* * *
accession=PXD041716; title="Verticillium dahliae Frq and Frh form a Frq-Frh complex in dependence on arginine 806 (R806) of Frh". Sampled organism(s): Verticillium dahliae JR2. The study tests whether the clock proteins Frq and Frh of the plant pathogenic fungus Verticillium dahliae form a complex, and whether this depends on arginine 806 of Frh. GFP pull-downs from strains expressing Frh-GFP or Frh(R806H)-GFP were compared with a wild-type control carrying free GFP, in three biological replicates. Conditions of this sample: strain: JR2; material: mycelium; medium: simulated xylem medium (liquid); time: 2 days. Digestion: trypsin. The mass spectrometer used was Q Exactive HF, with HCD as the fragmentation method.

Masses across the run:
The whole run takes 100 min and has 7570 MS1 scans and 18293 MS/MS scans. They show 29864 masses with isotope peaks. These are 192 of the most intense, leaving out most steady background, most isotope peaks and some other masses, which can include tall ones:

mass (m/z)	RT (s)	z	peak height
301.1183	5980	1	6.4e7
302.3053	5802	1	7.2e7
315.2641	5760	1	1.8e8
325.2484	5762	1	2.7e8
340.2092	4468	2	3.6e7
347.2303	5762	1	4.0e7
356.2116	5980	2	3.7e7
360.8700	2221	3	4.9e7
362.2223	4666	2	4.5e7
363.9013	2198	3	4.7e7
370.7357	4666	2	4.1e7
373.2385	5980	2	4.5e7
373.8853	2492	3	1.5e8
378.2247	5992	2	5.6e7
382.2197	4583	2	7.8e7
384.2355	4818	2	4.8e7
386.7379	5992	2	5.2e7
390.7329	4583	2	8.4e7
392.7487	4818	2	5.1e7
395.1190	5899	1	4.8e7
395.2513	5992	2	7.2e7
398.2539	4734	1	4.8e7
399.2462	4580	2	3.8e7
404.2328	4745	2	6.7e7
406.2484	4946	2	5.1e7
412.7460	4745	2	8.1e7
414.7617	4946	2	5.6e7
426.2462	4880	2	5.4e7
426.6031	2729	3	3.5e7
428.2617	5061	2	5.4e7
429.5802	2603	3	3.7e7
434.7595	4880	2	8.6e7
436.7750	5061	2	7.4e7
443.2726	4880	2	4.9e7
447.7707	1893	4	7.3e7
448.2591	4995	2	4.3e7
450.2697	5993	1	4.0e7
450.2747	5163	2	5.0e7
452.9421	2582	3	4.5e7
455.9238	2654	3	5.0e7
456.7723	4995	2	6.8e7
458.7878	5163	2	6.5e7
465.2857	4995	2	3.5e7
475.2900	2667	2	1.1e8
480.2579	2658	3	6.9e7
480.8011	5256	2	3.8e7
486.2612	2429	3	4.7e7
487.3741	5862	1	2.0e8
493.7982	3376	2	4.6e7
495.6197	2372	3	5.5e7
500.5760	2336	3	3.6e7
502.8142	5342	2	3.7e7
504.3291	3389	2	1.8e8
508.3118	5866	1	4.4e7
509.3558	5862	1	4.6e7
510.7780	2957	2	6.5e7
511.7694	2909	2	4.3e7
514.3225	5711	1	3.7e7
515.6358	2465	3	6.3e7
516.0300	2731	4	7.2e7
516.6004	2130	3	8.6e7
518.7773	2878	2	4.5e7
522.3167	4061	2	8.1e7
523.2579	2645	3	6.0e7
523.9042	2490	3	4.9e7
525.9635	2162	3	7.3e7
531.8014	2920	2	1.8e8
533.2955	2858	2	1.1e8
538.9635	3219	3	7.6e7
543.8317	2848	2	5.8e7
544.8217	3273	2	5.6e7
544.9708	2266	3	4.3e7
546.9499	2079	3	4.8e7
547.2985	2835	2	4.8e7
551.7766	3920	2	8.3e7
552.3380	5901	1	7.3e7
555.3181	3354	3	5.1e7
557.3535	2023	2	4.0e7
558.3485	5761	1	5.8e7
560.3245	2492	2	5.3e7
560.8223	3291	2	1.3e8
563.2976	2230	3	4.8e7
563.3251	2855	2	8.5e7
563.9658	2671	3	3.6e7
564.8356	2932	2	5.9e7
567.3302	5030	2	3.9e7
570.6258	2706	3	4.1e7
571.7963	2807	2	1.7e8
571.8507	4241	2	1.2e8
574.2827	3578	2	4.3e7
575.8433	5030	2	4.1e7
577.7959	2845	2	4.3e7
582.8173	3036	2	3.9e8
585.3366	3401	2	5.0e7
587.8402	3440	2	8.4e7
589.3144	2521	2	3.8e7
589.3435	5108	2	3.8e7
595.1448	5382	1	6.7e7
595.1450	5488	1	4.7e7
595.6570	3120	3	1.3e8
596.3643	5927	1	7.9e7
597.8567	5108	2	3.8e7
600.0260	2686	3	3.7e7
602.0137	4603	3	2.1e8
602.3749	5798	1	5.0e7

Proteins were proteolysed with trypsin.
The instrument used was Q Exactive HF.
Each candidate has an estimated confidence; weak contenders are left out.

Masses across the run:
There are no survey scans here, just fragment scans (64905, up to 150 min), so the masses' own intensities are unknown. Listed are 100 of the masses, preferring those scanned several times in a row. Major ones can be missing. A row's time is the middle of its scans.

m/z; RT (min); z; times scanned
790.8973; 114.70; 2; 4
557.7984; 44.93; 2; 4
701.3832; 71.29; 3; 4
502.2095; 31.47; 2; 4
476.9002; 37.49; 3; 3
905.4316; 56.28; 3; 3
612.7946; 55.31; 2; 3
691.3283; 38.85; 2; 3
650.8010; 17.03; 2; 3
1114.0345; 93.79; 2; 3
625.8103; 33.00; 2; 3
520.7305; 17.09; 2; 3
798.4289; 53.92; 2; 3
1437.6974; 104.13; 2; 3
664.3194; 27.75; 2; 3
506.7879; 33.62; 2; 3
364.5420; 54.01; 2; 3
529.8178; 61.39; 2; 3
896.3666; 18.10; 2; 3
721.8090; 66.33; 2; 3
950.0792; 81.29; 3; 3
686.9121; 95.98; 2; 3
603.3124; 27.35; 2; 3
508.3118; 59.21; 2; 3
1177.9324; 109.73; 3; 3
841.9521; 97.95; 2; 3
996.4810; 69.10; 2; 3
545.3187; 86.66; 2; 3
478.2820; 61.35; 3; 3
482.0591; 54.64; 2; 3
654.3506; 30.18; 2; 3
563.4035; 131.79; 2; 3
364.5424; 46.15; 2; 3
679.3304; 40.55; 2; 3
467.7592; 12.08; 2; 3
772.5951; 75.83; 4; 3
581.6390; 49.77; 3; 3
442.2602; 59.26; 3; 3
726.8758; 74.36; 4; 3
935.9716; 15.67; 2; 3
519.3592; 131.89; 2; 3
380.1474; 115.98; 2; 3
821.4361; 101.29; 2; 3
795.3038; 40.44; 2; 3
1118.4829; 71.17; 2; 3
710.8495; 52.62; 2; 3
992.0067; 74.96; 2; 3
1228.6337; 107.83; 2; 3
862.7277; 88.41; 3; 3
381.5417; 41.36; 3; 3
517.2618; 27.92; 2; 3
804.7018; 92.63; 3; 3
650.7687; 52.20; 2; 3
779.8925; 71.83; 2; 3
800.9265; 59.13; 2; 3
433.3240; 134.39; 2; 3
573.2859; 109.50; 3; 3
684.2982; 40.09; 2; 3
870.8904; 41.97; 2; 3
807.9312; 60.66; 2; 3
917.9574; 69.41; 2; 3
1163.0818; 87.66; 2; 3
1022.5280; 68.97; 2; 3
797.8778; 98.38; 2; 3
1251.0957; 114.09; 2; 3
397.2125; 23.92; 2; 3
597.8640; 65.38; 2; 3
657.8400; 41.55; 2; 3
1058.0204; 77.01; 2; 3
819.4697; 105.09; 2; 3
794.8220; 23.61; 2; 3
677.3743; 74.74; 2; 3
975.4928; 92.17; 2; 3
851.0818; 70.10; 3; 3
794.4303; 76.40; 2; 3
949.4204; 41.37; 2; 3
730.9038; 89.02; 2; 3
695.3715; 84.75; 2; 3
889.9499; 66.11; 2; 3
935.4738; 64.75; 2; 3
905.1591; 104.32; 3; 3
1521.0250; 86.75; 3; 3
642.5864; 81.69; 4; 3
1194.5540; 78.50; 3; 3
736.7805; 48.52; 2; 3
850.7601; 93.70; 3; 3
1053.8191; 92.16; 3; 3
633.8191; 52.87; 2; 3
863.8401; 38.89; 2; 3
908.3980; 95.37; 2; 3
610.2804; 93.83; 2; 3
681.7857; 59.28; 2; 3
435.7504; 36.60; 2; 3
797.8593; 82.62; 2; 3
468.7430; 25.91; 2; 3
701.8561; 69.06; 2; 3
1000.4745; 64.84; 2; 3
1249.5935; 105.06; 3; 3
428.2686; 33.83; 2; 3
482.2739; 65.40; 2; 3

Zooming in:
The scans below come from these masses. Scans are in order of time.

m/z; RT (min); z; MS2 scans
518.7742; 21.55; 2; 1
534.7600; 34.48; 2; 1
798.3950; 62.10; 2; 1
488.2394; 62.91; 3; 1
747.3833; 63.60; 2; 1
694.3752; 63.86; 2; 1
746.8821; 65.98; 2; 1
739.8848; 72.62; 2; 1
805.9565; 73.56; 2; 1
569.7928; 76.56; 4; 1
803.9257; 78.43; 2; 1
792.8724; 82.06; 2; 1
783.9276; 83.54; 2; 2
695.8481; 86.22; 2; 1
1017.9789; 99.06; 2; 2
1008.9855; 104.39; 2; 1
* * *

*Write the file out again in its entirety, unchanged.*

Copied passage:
accession=PXD041716; title="Verticillium dahliae Frq and Frh form a Frq-Frh complex in dependence on arginine 806 (R806) of Frh". Sampled organism(s): Verticillium dahliae JR2. The study tests whether the clock proteins Frq and Frh of the plant pathogenic fungus Verticillium dahliae form a complex, and whether this depends on arginine 806 of Frh. GFP pull-downs from strains expressing Frh-GFP or Frh(R806H)-GFP were compared with a wild-type control carrying free GFP, in three biological replicates. Conditions of this sample: strain: JR2; material: mycelium; medium: simulated xylem medium (liquid); time: 2 days. Digestion: trypsin. The mass spectrometer used was Q Exactive HF, with HCD as the fragmentation method.

Masses across the run:
The whole run takes 100 min and has 7570 MS1 scans and 18293 MS/MS scans. They show 29864 masses with isotope peaks. These are 192 of the most intense, leaving out most steady background, most isotope peaks and some other masses, which can include tall ones:

mass (m/z)	RT (s)	z	peak height
301.1183	5980	1	6.4e7
302.3053	5802	1	7.2e7
315.2641	5760	1	1.8e8
325.2484	5762	1	2.7e8
340.2092	4468	2	3.6e7
347.2303	5762	1	4.0e7
356.2116	5980	2	3.7e7
360.8700	2221	3	4.9e7
362.2223	4666	2	4.5e7
363.9013	2198	3	4.7e7
370.7357	4666	2	4.1e7
373.2385	5980	2	4.5e7
373.8853	2492	3	1.5e8
378.2247	5992	2	5.6e7
382.2197	4583	2	7.8e7
384.2355	4818	2	4.8e7
386.7379	5992	2	5.2e7
390.7329	4583	2	8.4e7
392.7487	4818	2	5.1e7
395.1190	5899	1	4.8e7
395.2513	5992	2	7.2e7
398.2539	4734	1	4.8e7
399.2462	4580	2	3.8e7
404.2328	4745	2	6.7e7
406.2484	4946	2	5.1e7
412.7460	4745	2	8.1e7
414.7617	4946	2	5.6e7
426.2462	4880	2	5.4e7
426.6031	2729	3	3.5e7
428.2617	5061	2	5.4e7
429.5802	2603	3	3.7e7
434.7595	4880	2	8.6e7
436.7750	5061	2	7.4e7
443.2726	4880	2	4.9e7
447.7707	1893	4	7.3e7
448.2591	4995	2	4.3e7
450.2697	5993	1	4.0e7
450.2747	5163	2	5.0e7
452.9421	2582	3	4.5e7
455.9238	2654	3	5.0e7
456.7723	4995	2	6.8e7
458.7878	5163	2	6.5e7
465.2857	4995	2	3.5e7
475.2900	2667	2	1.1e8
480.2579	2658	3	6.9e7
480.8011	5256	2	3.8e7
486.2612	2429	3	4.7e7
487.3741	5862	1	2.0e8
493.7982	3376	2	4.6e7
495.6197	2372	3	5.5e7
500.5760	2336	3	3.6e7
502.8142	5342	2	3.7e7
504.3291	3389	2	1.8e8
508.3118	5866	1	4.4e7
509.3558	5862	1	4.6e7
510.7780	2957	2	6.5e7
511.7694	2909	2	4.3e7
514.3225	5711	1	3.7e7
515.6358	2465	3	6.3e7
516.0300	2731	4	7.2e7
516.6004	2130	3	8.6e7
518.7773	2878	2	4.5e7
522.3167	4061	2	8.1e7
523.2579	2645	3	6.0e7
523.9042	2490	3	4.9e7
525.9635	2162	3	7.3e7
531.8014	2920	2	1.8e8
533.2955	2858	2	1.1e8
538.9635	3219	3	7.6e7
543.8317	2848	2	5.8e7
544.8217	3273	2	5.6e7
544.9708	2266	3	4.3e7
546.9499	2079	3	4.8e7
547.2985	2835	2	4.8e7
551.7766	3920	2	8.3e7
552.3380	5901	1	7.3e7
555.3181	3354	3	5.1e7
557.3535	2023	2	4.0e7
558.3485	5761	1	5.8e7
560.3245	2492	2	5.3e7
560.8223	3291	2	1.3e8
563.2976	2230	3	4.8e7
563.3251	2855	2	8.5e7
563.9658	2671	3	3.6e7
564.8356	2932	2	5.9e7
567.3302	5030	2	3.9e7
570.6258	2706	3	4.1e7
571.7963	2807	2	1.7e8
571.8507	4241	2	1.2e8
574.2827	3578	2	4.3e7
575.8433	5030	2	4.1e7
577.7959	2845	2	4.3e7
582.8173	3036	2	3.9e8
585.3366	3401	2	5.0e7
587.8402	3440	2	8.4e7
589.3144	2521	2	3.8e7
589.3435	5108	2	3.8e7
595.1448	5382	1	6.7e7
595.1450	5488	1	4.7e7
595.6570	3120	3	1.3e8
596.3643	5927	1	7.9e7
597.8567	5108	2	3.8e7
600.0260	2686	3	3.7e7
602.0137	4603	3	2.1e8
602.3749	5798	1	5.0e7

Proteins were proteolysed with trypsin.
The instrument used was Q Exactive HF.
Each candidate has an estimated confidence; weak contenders are left out.

Masses across the run:
There are no survey scans here, just fragment scans (64905, up to 150 min), so the masses' own intensities are unknown. Listed are 100 of the masses, preferring those scanned several times in a row. Major ones can be missing. A row's time is the middle of its scans.

m/z; RT (min); z; times scanned
790.8973; 114.70; 2; 4
557.7984; 44.93; 2; 4
701.3832; 71.29; 3; 4
502.2095; 31.47; 2; 4
476.9002; 37.49; 3; 3
905.4316; 56.28; 3; 3
612.7946; 55.31; 2; 3
691.3283; 38.85; 2; 3
650.8010; 17.03; 2; 3
1114.0345; 93.79; 2; 3
625.8103; 33.00; 2; 3
520.7305; 17.09; 2; 3
798.4289; 53.92; 2; 3
1437.6974; 104.13; 2; 3
664.3194; 27.75; 2; 3
506.7879; 33.62; 2; 3
364.5420; 54.01; 2; 3
529.8178; 61.39; 2; 3
896.3666; 18.10; 2; 3
721.8090; 66.33; 2; 3
950.0792; 81.29; 3; 3
686.9121; 95.98; 2; 3
603.3124; 27.35; 2; 3
508.3118; 59.21; 2; 3
1177.9324; 109.73; 3; 3
841.9521; 97.95; 2; 3
996.4810; 69.10; 2; 3
545.3187; 86.66; 2; 3
478.2820; 61.35; 3; 3
482.0591; 54.64; 2; 3
654.3506; 30.18; 2; 3
563.4035; 131.79; 2; 3
364.5424; 46.15; 2; 3
679.3304; 40.55; 2; 3
467.7592; 12.08; 2; 3
772.5951; 75.83; 4; 3
581.6390; 49.77; 3; 3
442.2602; 59.26; 3; 3
726.8758; 74.36; 4; 3
935.9716; 15.67; 2; 3
519.3592; 131.89; 2; 3
380.1474; 115.98; 2; 3
821.4361; 101.29; 2; 3
795.3038; 40.44; 2; 3
1118.4829; 71.17; 2; 3
710.8495; 52.62; 2; 3
992.0067; 74.96; 2; 3
1228.6337; 107.83; 2; 3
862.7277; 88.41; 3; 3
381.5417; 41.36; 3; 3
517.2618; 27.92; 2; 3
804.7018; 92.63; 3; 3
650.7687; 52.20; 2; 3
779.8925; 71.83; 2; 3
800.9265; 59.13; 2; 3
433.3240; 134.39; 2; 3
573.2859; 109.50; 3; 3
684.2982; 40.09; 2; 3
870.8904; 41.97; 2; 3
807.9312; 60.66; 2; 3
917.9574; 69.41; 2; 3
1163.0818; 87.66; 2; 3
1022.5280; 68.97; 2; 3
797.8778; 98.38; 2; 3
1251.0957; 114.09; 2; 3
397.2125; 23.92; 2; 3
597.8640; 65.38; 2; 3
657.8400; 41.55; 2; 3
1058.0204; 77.01; 2; 3
819.4697; 105.09; 2; 3
794.8220; 23.61; 2; 3
677.3743; 74.74; 2; 3
975.4928; 92.17; 2; 3
851.0818; 70.10; 3; 3
794.4303; 76.40; 2; 3
949.4204; 41.37; 2; 3
730.9038; 89.02; 2; 3
695.3715; 84.75; 2; 3
889.9499; 66.11; 2; 3
935.4738; 64.75; 2; 3
905.1591; 104.32; 3; 3
1521.0250; 86.75; 3; 3
642.5864; 81.69; 4; 3
1194.5540; 78.50; 3; 3
736.7805; 48.52; 2; 3
850.7601; 93.70; 3; 3
1053.8191; 92.16; 3; 3
633.8191; 52.87; 2; 3
863.8401; 38.89; 2; 3
908.3980; 95.37; 2; 3
610.2804; 93.83; 2; 3
681.7857; 59.28; 2; 3
435.7504; 36.60; 2; 3
797.8593; 82.62; 2; 3
468.7430; 25.91; 2; 3
701.8561; 69.06; 2; 3
1000.4745; 64.84; 2; 3
1249.5935; 105.06; 3; 3
428.2686; 33.83; 2; 3
482.2739; 65.40; 2; 3

Zooming in:
The scans below come from these masses. Scans are in order of time.

m/z; RT (min); z; MS2 scans
518.7742; 21.55; 2; 1
534.7600; 34.48; 2; 1
798.3950; 62.10; 2; 1
488.2394; 62.91; 3; 1
747.3833; 63.60; 2; 1
694.3752; 63.86; 2; 1
746.8821; 65.98; 2; 1
739.8848; 72.62; 2; 1
805.9565; 73.56; 2; 1
569.7928; 76.56; 4; 1
803.9257; 78.43; 2; 1
792.8724; 82.06; 2; 1
783.9276; 83.54; 2; 2
695.8481; 86.22; 2; 1
1017.9789; 99.06; 2; 2
1008.9855; 104.39; 2; 1